That's not bad, but it's not quite up to the standard set by former Dallas Cowboy linebacker Thomas (Hollywood) Henderson. He once sized up a foe thusly: "Man, you're ugly. And I bet if I follow you home, someone ugly will open the door."
Of course, if you're going to talk it, you better be able to walk it, which means only good players get the privilege of talkin' smack. And that brings us to...
Or, "If you're such a good defensive coach, why don't you get somebody out here to stop me?"
That's what Skiles once said to Georgetown coach John Thompson after Skiles had drilled a few jumpers in a row against the Hoyas. No matter what anyone tells you, smack talkers come in all colors and from all socioeconomic backgrounds, but there is one generalization that can be made: Good shooters tend to talk a lot of yang. For instance, Felton Spencer, who played center for Louisville from 1986 to '90, remembers that Kentucky's Rex Chapman would come down the floor and say to him. "This jumper's for you," right before he let go of the ball.
Chapman was just continuing a Wildcat tradition. One of his predecessors. Jim Master, who played for Kentucky earlier in the 1980s, was an expert trash man. "He was the biggest talker on our team by far," says Bearup. "He would hit a jumper and say, "You'd better come out and get me.' And the defender would come out a little farther the next time, and he'd make another jumper and say, 'No, it's going to take another step.' "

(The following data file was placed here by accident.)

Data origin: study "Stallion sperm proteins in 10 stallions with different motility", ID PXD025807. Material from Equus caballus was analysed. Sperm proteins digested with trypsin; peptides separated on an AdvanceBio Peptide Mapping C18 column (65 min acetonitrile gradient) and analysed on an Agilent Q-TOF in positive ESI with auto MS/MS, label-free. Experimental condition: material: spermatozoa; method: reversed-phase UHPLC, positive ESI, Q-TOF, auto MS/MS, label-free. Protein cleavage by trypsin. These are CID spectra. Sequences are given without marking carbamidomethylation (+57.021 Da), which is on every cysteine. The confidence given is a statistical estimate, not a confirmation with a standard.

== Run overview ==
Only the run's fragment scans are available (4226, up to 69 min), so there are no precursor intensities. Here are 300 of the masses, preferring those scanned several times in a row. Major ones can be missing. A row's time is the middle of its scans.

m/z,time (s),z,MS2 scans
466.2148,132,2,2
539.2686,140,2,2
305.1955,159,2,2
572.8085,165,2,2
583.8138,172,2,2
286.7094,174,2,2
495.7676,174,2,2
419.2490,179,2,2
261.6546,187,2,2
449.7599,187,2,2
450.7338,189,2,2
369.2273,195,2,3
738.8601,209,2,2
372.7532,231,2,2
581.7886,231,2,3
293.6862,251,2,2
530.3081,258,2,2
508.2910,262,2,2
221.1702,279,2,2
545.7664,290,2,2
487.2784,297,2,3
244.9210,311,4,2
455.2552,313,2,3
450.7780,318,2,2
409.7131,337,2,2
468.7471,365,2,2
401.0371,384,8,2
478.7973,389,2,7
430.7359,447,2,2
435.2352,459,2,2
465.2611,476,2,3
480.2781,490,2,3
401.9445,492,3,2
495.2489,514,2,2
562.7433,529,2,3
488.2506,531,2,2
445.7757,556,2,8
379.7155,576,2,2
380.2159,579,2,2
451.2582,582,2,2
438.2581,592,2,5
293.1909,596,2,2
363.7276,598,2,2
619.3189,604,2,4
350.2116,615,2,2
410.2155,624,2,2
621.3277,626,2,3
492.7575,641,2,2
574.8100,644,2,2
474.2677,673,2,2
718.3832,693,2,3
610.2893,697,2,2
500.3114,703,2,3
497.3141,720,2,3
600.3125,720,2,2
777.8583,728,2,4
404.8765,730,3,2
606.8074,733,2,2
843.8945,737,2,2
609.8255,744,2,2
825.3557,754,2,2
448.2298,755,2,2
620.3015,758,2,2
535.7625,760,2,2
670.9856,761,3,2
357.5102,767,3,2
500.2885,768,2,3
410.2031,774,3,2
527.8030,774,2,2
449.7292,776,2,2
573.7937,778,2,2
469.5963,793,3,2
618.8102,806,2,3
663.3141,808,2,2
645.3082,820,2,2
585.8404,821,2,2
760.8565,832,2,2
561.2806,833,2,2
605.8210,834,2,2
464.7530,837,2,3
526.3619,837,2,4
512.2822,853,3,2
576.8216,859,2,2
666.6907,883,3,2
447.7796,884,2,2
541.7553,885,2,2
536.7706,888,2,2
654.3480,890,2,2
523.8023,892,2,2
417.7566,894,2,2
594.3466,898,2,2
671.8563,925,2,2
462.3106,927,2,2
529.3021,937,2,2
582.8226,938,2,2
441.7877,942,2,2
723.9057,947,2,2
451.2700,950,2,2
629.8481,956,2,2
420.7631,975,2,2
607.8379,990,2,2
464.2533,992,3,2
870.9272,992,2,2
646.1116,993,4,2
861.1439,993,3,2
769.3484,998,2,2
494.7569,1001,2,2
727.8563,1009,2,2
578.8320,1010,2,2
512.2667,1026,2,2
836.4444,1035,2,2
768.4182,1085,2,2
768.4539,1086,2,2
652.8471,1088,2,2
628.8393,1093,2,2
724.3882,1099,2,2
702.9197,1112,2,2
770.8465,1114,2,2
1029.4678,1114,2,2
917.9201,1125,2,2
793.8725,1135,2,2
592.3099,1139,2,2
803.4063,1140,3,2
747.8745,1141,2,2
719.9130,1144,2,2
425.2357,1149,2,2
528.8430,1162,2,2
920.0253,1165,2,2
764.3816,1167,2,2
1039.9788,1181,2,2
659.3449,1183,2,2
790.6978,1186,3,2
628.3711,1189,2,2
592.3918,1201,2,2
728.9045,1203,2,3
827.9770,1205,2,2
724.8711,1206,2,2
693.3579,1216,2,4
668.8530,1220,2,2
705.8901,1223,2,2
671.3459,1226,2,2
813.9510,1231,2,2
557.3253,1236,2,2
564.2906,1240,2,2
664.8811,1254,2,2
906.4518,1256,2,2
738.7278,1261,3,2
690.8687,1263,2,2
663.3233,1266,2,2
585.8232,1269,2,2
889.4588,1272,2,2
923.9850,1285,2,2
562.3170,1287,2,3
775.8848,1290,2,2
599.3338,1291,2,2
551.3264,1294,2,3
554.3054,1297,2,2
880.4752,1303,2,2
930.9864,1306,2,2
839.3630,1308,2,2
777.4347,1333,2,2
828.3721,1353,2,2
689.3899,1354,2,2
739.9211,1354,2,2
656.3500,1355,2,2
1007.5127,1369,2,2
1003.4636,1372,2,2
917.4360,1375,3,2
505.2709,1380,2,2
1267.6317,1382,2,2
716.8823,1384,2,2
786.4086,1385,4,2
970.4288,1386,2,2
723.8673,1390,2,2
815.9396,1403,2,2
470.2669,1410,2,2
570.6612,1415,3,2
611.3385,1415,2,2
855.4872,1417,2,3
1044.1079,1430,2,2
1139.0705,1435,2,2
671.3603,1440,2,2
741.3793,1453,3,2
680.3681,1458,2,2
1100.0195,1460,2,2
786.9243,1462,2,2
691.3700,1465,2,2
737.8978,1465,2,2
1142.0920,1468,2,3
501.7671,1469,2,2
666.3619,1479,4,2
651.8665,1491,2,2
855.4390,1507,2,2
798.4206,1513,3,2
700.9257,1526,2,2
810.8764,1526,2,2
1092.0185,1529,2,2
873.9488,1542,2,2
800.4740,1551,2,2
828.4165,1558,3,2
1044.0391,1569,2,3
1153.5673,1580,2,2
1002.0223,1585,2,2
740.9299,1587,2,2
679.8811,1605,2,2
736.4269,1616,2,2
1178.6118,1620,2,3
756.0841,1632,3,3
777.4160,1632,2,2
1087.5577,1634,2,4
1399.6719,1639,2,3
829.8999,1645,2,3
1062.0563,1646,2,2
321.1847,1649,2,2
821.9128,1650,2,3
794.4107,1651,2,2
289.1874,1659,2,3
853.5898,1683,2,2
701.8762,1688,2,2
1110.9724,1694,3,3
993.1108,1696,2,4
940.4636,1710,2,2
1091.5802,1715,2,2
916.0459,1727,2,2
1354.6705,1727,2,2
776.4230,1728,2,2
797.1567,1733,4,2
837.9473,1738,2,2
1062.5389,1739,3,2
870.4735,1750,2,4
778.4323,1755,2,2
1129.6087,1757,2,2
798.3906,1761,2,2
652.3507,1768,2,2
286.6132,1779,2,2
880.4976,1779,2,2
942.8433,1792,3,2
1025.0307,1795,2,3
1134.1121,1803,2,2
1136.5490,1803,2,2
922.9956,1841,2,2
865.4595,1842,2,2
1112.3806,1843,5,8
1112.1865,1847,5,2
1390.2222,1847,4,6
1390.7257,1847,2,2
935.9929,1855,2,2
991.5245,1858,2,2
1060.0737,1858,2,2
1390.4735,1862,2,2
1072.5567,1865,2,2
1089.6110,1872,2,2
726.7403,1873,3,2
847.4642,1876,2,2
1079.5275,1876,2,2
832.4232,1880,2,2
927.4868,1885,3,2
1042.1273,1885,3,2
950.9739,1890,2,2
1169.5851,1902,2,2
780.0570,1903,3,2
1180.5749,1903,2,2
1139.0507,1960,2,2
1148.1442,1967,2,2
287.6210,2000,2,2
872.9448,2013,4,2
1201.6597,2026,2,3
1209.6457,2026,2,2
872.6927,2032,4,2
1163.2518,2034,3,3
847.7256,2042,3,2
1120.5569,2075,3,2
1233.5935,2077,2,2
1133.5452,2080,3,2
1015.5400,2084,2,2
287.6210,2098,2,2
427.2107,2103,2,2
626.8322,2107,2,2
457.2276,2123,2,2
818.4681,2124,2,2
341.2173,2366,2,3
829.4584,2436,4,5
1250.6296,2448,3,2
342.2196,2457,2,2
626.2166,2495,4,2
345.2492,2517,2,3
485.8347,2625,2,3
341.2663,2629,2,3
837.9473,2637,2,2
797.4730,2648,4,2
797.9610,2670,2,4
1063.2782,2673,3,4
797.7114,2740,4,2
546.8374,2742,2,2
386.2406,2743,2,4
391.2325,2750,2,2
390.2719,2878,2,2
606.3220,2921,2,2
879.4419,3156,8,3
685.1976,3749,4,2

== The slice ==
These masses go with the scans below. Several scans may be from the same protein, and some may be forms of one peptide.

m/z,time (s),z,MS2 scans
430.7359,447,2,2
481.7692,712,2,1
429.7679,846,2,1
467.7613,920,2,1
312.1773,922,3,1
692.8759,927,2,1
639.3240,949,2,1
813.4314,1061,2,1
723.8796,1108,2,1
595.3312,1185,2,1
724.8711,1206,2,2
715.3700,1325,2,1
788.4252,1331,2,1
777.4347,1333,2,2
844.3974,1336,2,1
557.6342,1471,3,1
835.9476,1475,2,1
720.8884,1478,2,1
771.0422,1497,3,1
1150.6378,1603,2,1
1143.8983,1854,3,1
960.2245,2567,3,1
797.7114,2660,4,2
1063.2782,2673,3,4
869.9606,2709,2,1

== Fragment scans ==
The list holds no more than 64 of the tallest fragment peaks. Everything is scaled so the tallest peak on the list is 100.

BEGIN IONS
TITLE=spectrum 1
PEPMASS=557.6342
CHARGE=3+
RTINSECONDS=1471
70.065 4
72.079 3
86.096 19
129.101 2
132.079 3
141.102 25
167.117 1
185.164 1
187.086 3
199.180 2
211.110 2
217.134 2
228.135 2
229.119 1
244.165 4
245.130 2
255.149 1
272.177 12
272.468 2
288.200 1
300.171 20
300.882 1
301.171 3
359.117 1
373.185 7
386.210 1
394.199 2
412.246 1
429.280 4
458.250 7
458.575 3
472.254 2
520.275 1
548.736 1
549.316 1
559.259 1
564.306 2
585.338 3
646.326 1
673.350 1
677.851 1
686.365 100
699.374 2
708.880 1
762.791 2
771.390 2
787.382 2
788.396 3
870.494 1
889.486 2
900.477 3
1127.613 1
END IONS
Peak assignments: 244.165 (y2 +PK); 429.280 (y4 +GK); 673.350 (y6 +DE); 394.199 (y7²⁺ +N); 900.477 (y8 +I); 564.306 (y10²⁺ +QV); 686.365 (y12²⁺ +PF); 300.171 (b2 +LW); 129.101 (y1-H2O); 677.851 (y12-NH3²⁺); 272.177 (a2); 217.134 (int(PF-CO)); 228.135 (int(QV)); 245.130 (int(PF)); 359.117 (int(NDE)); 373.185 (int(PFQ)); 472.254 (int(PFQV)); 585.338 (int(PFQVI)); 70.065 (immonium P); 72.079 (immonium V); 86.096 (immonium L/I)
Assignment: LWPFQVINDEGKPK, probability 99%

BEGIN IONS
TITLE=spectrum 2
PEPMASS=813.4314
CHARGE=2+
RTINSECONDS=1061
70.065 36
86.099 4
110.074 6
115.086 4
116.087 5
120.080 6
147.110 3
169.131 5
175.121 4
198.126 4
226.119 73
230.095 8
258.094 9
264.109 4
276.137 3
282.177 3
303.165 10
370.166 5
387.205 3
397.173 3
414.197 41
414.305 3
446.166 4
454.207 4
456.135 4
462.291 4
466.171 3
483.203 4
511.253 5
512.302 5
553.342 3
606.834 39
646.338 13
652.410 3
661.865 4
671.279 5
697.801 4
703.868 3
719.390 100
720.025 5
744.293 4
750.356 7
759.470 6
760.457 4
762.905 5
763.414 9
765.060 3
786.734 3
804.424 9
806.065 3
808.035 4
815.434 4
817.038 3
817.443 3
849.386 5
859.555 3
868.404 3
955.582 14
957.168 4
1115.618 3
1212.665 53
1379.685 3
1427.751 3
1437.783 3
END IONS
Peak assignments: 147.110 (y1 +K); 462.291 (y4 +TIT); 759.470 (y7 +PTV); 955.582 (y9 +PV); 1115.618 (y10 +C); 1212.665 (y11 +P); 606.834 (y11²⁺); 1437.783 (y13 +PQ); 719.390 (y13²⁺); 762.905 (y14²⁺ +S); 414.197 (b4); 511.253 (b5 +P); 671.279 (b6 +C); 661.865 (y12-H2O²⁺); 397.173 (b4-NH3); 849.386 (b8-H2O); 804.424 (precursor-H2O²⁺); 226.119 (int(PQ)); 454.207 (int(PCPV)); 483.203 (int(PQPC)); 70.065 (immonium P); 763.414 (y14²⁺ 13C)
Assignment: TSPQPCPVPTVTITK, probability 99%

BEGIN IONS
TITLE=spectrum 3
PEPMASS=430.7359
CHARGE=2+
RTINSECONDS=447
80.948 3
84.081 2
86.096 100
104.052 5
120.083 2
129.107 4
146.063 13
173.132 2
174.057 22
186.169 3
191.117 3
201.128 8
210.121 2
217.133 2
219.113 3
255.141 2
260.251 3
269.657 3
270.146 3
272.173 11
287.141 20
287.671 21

Kansas's Rex Walters is another sweet-shooting guard who finds it hard not to boast during games—especially to opponents who try to hold or slap at him on defense. "I tell them, 'You can work as hard as you want,' " says Walters, " 'but I am going to get the ball. And I am going to score. So work, man. Work.' "
Henry Williams, a North Carolina Charlotte alumnus, also liked to punctuate his baskets with some chatter. He would set the tone for the evening by telling the player guarding him, "You're my toy. I'm gonna play with you anytime I want to."
Maybe good shooters are often big talkers because it takes self-assurance to do both. Rarely will you hear a steadier stream of trash than that coming from a shooter who is "raining" in J's.
"It's a confidence thing." says Williams. "When you're throwing in jumpers, you feel like nothing can stop you, and you just want to shout about it. Sometimes you're not even talking to the guy guarding you, you're just celebrating. And sometimes the better the talk makes you feel, the worse it makes him feel, which is O.K., too."